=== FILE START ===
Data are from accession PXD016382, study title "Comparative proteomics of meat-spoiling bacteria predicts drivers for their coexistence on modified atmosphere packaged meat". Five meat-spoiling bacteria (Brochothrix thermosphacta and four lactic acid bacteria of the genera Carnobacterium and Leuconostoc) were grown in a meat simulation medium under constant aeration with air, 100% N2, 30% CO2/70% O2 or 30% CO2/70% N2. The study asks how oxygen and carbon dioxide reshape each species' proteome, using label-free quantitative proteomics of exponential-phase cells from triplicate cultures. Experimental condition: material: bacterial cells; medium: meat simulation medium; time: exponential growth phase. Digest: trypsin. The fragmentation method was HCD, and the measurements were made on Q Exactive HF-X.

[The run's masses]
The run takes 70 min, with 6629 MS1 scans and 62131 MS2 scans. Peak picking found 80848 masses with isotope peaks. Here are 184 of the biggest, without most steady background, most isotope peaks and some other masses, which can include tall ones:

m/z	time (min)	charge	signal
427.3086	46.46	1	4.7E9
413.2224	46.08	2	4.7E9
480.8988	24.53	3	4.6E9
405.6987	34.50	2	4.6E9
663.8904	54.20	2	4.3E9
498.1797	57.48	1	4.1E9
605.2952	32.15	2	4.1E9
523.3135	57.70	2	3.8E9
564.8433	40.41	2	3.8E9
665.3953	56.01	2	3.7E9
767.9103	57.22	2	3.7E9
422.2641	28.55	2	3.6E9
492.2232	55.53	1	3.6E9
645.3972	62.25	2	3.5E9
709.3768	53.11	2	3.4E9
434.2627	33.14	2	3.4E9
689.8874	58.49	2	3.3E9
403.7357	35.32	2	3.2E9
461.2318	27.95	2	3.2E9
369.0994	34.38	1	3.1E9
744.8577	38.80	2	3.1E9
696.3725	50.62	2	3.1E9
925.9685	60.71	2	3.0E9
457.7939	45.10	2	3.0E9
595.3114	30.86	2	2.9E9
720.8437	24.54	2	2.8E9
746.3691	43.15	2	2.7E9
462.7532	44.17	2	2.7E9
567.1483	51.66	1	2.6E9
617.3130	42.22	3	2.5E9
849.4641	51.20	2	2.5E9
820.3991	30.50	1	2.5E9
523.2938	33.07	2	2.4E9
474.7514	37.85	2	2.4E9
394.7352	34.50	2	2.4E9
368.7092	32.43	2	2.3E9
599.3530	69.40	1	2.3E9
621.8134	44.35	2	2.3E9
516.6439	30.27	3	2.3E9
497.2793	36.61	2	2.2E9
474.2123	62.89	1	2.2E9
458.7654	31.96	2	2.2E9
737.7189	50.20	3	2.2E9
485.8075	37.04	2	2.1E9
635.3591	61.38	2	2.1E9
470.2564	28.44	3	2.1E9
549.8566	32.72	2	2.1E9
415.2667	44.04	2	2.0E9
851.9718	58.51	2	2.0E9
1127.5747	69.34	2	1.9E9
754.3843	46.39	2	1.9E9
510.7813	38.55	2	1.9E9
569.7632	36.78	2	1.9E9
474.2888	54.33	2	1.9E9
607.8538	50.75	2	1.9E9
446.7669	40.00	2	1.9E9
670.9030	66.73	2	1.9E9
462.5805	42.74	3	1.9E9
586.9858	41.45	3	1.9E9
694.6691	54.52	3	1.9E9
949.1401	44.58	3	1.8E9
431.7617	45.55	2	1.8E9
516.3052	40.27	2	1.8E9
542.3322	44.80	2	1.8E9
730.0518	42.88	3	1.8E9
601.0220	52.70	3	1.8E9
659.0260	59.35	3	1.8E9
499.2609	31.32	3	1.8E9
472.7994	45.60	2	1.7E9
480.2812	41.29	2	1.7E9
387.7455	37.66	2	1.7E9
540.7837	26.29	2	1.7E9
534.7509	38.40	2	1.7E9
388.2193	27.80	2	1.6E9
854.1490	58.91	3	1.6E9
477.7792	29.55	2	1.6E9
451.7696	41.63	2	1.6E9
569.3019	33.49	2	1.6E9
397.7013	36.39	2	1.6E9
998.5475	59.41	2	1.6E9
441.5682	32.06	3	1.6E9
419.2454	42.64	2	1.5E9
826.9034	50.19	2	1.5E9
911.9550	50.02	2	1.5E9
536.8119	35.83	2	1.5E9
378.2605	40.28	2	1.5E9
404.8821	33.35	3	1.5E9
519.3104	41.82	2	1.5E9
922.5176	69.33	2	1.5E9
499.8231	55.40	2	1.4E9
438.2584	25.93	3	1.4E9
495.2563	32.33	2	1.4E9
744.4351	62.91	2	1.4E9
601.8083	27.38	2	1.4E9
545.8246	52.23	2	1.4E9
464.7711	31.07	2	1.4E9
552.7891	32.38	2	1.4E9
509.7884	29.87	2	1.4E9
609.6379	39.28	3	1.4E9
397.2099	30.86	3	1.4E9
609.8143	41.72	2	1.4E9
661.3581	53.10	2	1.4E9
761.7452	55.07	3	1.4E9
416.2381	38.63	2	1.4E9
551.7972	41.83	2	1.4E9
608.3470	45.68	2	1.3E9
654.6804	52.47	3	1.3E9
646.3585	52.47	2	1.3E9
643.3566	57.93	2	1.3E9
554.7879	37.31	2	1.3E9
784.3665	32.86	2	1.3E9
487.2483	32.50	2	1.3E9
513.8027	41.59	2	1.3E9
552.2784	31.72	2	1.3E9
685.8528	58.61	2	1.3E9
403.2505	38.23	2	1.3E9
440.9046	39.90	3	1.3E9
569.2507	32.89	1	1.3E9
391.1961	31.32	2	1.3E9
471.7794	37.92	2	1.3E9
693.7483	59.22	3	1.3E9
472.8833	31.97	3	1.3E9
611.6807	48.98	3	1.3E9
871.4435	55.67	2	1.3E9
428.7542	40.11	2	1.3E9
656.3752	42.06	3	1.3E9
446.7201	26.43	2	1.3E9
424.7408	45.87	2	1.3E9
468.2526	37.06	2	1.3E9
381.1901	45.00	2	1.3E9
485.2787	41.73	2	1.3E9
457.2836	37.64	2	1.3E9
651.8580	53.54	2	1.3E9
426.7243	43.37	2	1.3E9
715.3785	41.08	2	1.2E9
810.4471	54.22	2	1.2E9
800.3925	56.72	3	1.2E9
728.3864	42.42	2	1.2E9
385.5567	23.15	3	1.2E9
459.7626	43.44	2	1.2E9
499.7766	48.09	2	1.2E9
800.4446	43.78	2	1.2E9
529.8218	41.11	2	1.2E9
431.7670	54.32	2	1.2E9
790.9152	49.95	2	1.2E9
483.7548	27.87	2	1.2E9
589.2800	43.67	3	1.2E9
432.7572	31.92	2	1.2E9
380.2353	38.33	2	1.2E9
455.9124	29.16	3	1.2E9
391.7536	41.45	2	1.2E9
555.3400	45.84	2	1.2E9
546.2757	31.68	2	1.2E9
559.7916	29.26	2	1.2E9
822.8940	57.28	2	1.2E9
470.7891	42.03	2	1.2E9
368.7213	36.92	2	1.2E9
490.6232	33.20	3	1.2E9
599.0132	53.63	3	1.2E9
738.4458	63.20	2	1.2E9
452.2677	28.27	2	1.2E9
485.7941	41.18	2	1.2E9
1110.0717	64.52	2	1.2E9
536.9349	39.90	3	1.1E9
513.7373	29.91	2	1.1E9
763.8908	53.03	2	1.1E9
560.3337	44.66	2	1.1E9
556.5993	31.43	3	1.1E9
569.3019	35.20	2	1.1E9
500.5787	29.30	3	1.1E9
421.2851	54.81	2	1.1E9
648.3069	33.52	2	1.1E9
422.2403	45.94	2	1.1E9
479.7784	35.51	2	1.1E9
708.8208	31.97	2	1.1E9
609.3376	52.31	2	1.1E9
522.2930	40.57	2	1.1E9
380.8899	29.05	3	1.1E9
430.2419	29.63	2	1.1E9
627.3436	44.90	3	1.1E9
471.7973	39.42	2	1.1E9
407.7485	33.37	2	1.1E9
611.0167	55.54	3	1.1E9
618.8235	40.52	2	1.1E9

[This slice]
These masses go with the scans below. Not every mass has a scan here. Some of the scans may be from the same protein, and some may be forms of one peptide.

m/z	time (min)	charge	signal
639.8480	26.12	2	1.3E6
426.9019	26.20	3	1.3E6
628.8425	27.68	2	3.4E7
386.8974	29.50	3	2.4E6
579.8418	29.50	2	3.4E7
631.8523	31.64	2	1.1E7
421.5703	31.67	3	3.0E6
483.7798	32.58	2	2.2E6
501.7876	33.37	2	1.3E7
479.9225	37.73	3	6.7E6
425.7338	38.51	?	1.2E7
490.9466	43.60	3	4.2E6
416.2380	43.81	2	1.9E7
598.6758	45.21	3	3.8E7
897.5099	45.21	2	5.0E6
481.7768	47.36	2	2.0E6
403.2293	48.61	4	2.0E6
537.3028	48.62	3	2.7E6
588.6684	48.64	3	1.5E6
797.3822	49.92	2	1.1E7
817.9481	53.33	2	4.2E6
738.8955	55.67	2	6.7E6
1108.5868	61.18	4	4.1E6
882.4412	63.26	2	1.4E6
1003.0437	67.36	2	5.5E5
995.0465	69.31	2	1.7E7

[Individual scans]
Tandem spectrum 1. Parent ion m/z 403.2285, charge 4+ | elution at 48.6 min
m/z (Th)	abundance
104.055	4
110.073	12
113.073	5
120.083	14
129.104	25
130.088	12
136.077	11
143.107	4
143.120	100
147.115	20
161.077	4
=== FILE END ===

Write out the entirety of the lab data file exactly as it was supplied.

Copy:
Data are from accession PXD016382, study title "Comparative proteomics of meat-spoiling bacteria predicts drivers for their coexistence on modified atmosphere packaged meat". Five meat-spoiling bacteria (Brochothrix thermosphacta and four lactic acid bacteria of the genera Carnobacterium and Leuconostoc) were grown in a meat simulation medium under constant aeration with air, 100% N2, 30% CO2/70% O2 or 30% CO2/70% N2. The study asks how oxygen and carbon dioxide reshape each species' proteome, using label-free quantitative proteomics of exponential-phase cells from triplicate cultures. Experimental condition: material: bacterial cells; medium: meat simulation medium; time: exponential growth phase. Digest: trypsin. The fragmentation method was HCD, and the measurements were made on Q Exactive HF-X.

[The run's masses]
The run takes 70 min, with 6629 MS1 scans and 62131 MS2 scans. Peak picking found 80848 masses with isotope peaks. Here are 184 of the biggest, without most steady background, most isotope peaks and some other masses, which can include tall ones:

m/z	time (min)	charge	signal
427.3086	46.46	1	4.7E9
413.2224	46.08	2	4.7E9
480.8988	24.53	3	4.6E9
405.6987	34.50	2	4.6E9
663.8904	54.20	2	4.3E9
498.1797	57.48	1	4.1E9
605.2952	32.15	2	4.1E9
523.3135	57.70	2	3.8E9
564.8433	40.41	2	3.8E9
665.3953	56.01	2	3.7E9
767.9103	57.22	2	3.7E9
422.2641	28.55	2	3.6E9
492.2232	55.53	1	3.6E9
645.3972	62.25	2	3.5E9
709.3768	53.11	2	3.4E9
434.2627	33.14	2	3.4E9
689.8874	58.49	2	3.3E9
403.7357	35.32	2	3.2E9
461.2318	27.95	2	3.2E9
369.0994	34.38	1	3.1E9
744.8577	38.80	2	3.1E9
696.3725	50.62	2	3.1E9
925.9685	60.71	2	3.0E9
457.7939	45.10	2	3.0E9
595.3114	30.86	2	2.9E9
720.8437	24.54	2	2.8E9
746.3691	43.15	2	2.7E9
462.7532	44.17	2	2.7E9
567.1483	51.66	1	2.6E9
617.3130	42.22	3	2.5E9
849.4641	51.20	2	2.5E9
820.3991	30.50	1	2.5E9
523.2938	33.07	2	2.4E9
474.7514	37.85	2	2.4E9
394.7352	34.50	2	2.4E9
368.7092	32.43	2	2.3E9
599.3530	69.40	1	2.3E9
621.8134	44.35	2	2.3E9
516.6439	30.27	3	2.3E9
497.2793	36.61	2	2.2E9
474.2123	62.89	1	2.2E9
458.7654	31.96	2	2.2E9
737.7189	50.20	3	2.2E9
485.8075	37.04	2	2.1E9
635.3591	61.38	2	2.1E9
470.2564	28.44	3	2.1E9
549.8566	32.72	2	2.1E9
415.2667	44.04	2	2.0E9
851.9718	58.51	2	2.0E9
1127.5747	69.34	2	1.9E9
754.3843	46.39	2	1.9E9
510.7813	38.55	2	1.9E9
569.7632	36.78	2	1.9E9
474.2888	54.33	2	1.9E9
607.8538	50.75	2	1.9E9
446.7669	40.00	2	1.9E9
670.9030	66.73	2	1.9E9
462.5805	42.74	3	1.9E9
586.9858	41.45	3	1.9E9
694.6691	54.52	3	1.9E9
949.1401	44.58	3	1.8E9
431.7617	45.55	2	1.8E9
516.3052	40.27	2	1.8E9
542.3322	44.80	2	1.8E9
730.0518	42.88	3	1.8E9
601.0220	52.70	3	1.8E9
659.0260	59.35	3	1.8E9
499.2609	31.32	3	1.8E9
472.7994	45.60	2	1.7E9
480.2812	41.29	2	1.7E9
387.7455	37.66	2	1.7E9
540.7837	26.29	2	1.7E9
534.7509	38.40	2	1.7E9
388.2193	27.80	2	1.6E9
854.1490	58.91	3	1.6E9
477.7792	29.55	2	1.6E9
451.7696	41.63	2	1.6E9
569.3019	33.49	2	1.6E9
397.7013	36.39	2	1.6E9
998.5475	59.41	2	1.6E9
441.5682	32.06	3	1.6E9
419.2454	42.64	2	1.5E9
826.9034	50.19	2	1.5E9
911.9550	50.02	2	1.5E9
536.8119	35.83	2	1.5E9
378.2605	40.28	2	1.5E9
404.8821	33.35	3	1.5E9
519.3104	41.82	2	1.5E9
922.5176	69.33	2	1.5E9
499.8231	55.40	2	1.4E9
438.2584	25.93	3	1.4E9
495.2563	32.33	2	1.4E9
744.4351	62.91	2	1.4E9
601.8083	27.38	2	1.4E9
545.8246	52.23	2	1.4E9
464.7711	31.07	2	1.4E9
552.7891	32.38	2	1.4E9
509.7884	29.87	2	1.4E9
609.6379	39.28	3	1.4E9
397.2099	30.86	3	1.4E9
609.8143	41.72	2	1.4E9
661.3581	53.10	2	1.4E9
761.7452	55.07	3	1.4E9
416.2381	38.63	2	1.4E9
551.7972	41.83	2	1.4E9
608.3470	45.68	2	1.3E9
654.6804	52.47	3	1.3E9
646.3585	52.47	2	1.3E9
643.3566	57.93	2	1.3E9
554.7879	37.31	2	1.3E9
784.3665	32.86	2	1.3E9
487.2483	32.50	2	1.3E9
513.8027	41.59	2	1.3E9
552.2784	31.72	2	1.3E9
685.8528	58.61	2	1.3E9
403.2505	38.23	2	1.3E9
440.9046	39.90	3	1.3E9
569.2507	32.89	1	1.3E9
391.1961	31.32	2	1.3E9
471.7794	37.92	2	1.3E9
693.7483	59.22	3	1.3E9
472.8833	31.97	3	1.3E9
611.6807	48.98	3	1.3E9
871.4435	55.67	2	1.3E9
428.7542	40.11	2	1.3E9
656.3752	42.06	3	1.3E9
446.7201	26.43	2	1.3E9
424.7408	45.87	2	1.3E9
468.2526	37.06	2	1.3E9
381.1901	45.00	2	1.3E9
485.2787	41.73	2	1.3E9
457.2836	37.64	2	1.3E9
651.8580	53.54	2	1.3E9
426.7243	43.37	2	1.3E9
715.3785	41.08	2	1.2E9
810.4471	54.22	2	1.2E9
800.3925	56.72	3	1.2E9
728.3864	42.42	2	1.2E9
385.5567	23.15	3	1.2E9
459.7626	43.44	2	1.2E9
499.7766	48.09	2	1.2E9
800.4446	43.78	2	1.2E9
529.8218	41.11	2	1.2E9
431.7670	54.32	2	1.2E9
790.9152	49.95	2	1.2E9
483.7548	27.87	2	1.2E9
589.2800	43.67	3	1.2E9
432.7572	31.92	2	1.2E9
380.2353	38.33	2	1.2E9
455.9124	29.16	3	1.2E9
391.7536	41.45	2	1.2E9
555.3400	45.84	2	1.2E9
546.2757	31.68	2	1.2E9
559.7916	29.26	2	1.2E9
822.8940	57.28	2	1.2E9
470.7891	42.03	2	1.2E9
368.7213	36.92	2	1.2E9
490.6232	33.20	3	1.2E9
599.0132	53.63	3	1.2E9
738.4458	63.20	2	1.2E9
452.2677	28.27	2	1.2E9
485.7941	41.18	2	1.2E9
1110.0717	64.52	2	1.2E9
536.9349	39.90	3	1.1E9
513.7373	29.91	2	1.1E9
763.8908	53.03	2	1.1E9
560.3337	44.66	2	1.1E9
556.5993	31.43	3	1.1E9
569.3019	35.20	2	1.1E9
500.5787	29.30	3	1.1E9
421.2851	54.81	2	1.1E9
648.3069	33.52	2	1.1E9
422.2403	45.94	2	1.1E9
479.7784	35.51	2	1.1E9
708.8208	31.97	2	1.1E9
609.3376	52.31	2	1.1E9
522.2930	40.57	2	1.1E9
380.8899	29.05	3	1.1E9
430.2419	29.63	2	1.1E9
627.3436	44.90	3	1.1E9
471.7973	39.42	2	1.1E9
407.7485	33.37	2	1.1E9
611.0167	55.54	3	1.1E9
618.8235	40.52	2	1.1E9

[This slice]
These masses go with the scans below. Not every mass has a scan here. Some of the scans may be from the same protein, and some may be forms of one peptide.

m/z	time (min)	charge	signal
639.8480	26.12	2	1.3E6
426.9019	26.20	3	1.3E6
628.8425	27.68	2	3.4E7
386.8974	29.50	3	2.4E6
579.8418	29.50	2	3.4E7
631.8523	31.64	2	1.1E7
421.5703	31.67	3	3.0E6
483.7798	32.58	2	2.2E6
501.7876	33.37	2	1.3E7
479.9225	37.73	3	6.7E6
425.7338	38.51	?	1.2E7
490.9466	43.60	3	4.2E6
416.2380	43.81	2	1.9E7
598.6758	45.21	3	3.8E7
897.5099	45.21	2	5.0E6
481.7768	47.36	2	2.0E6
403.2293	48.61	4	2.0E6
537.3028	48.62	3	2.7E6
588.6684	48.64	3	1.5E6
797.3822	49.92	2	1.1E7
817.9481	53.33	2	4.2E6
738.8955	55.67	2	6.7E6
1108.5868	61.18	4	4.1E6
882.4412	63.26	2	1.4E6
1003.0437	67.36	2	5.5E5
995.0465	69.31	2	1.7E7

[Individual scans]
Tandem spectrum 1. Parent ion m/z 403.2285, charge 4+ | elution at 48.6 min
m/z (Th)	abundance
104.055	4
110.073	12
113.073	5
120.083	14
129.104	25
130.088	12
136.077	11
143.107	4
143.120	100
147.115	20
161.077	4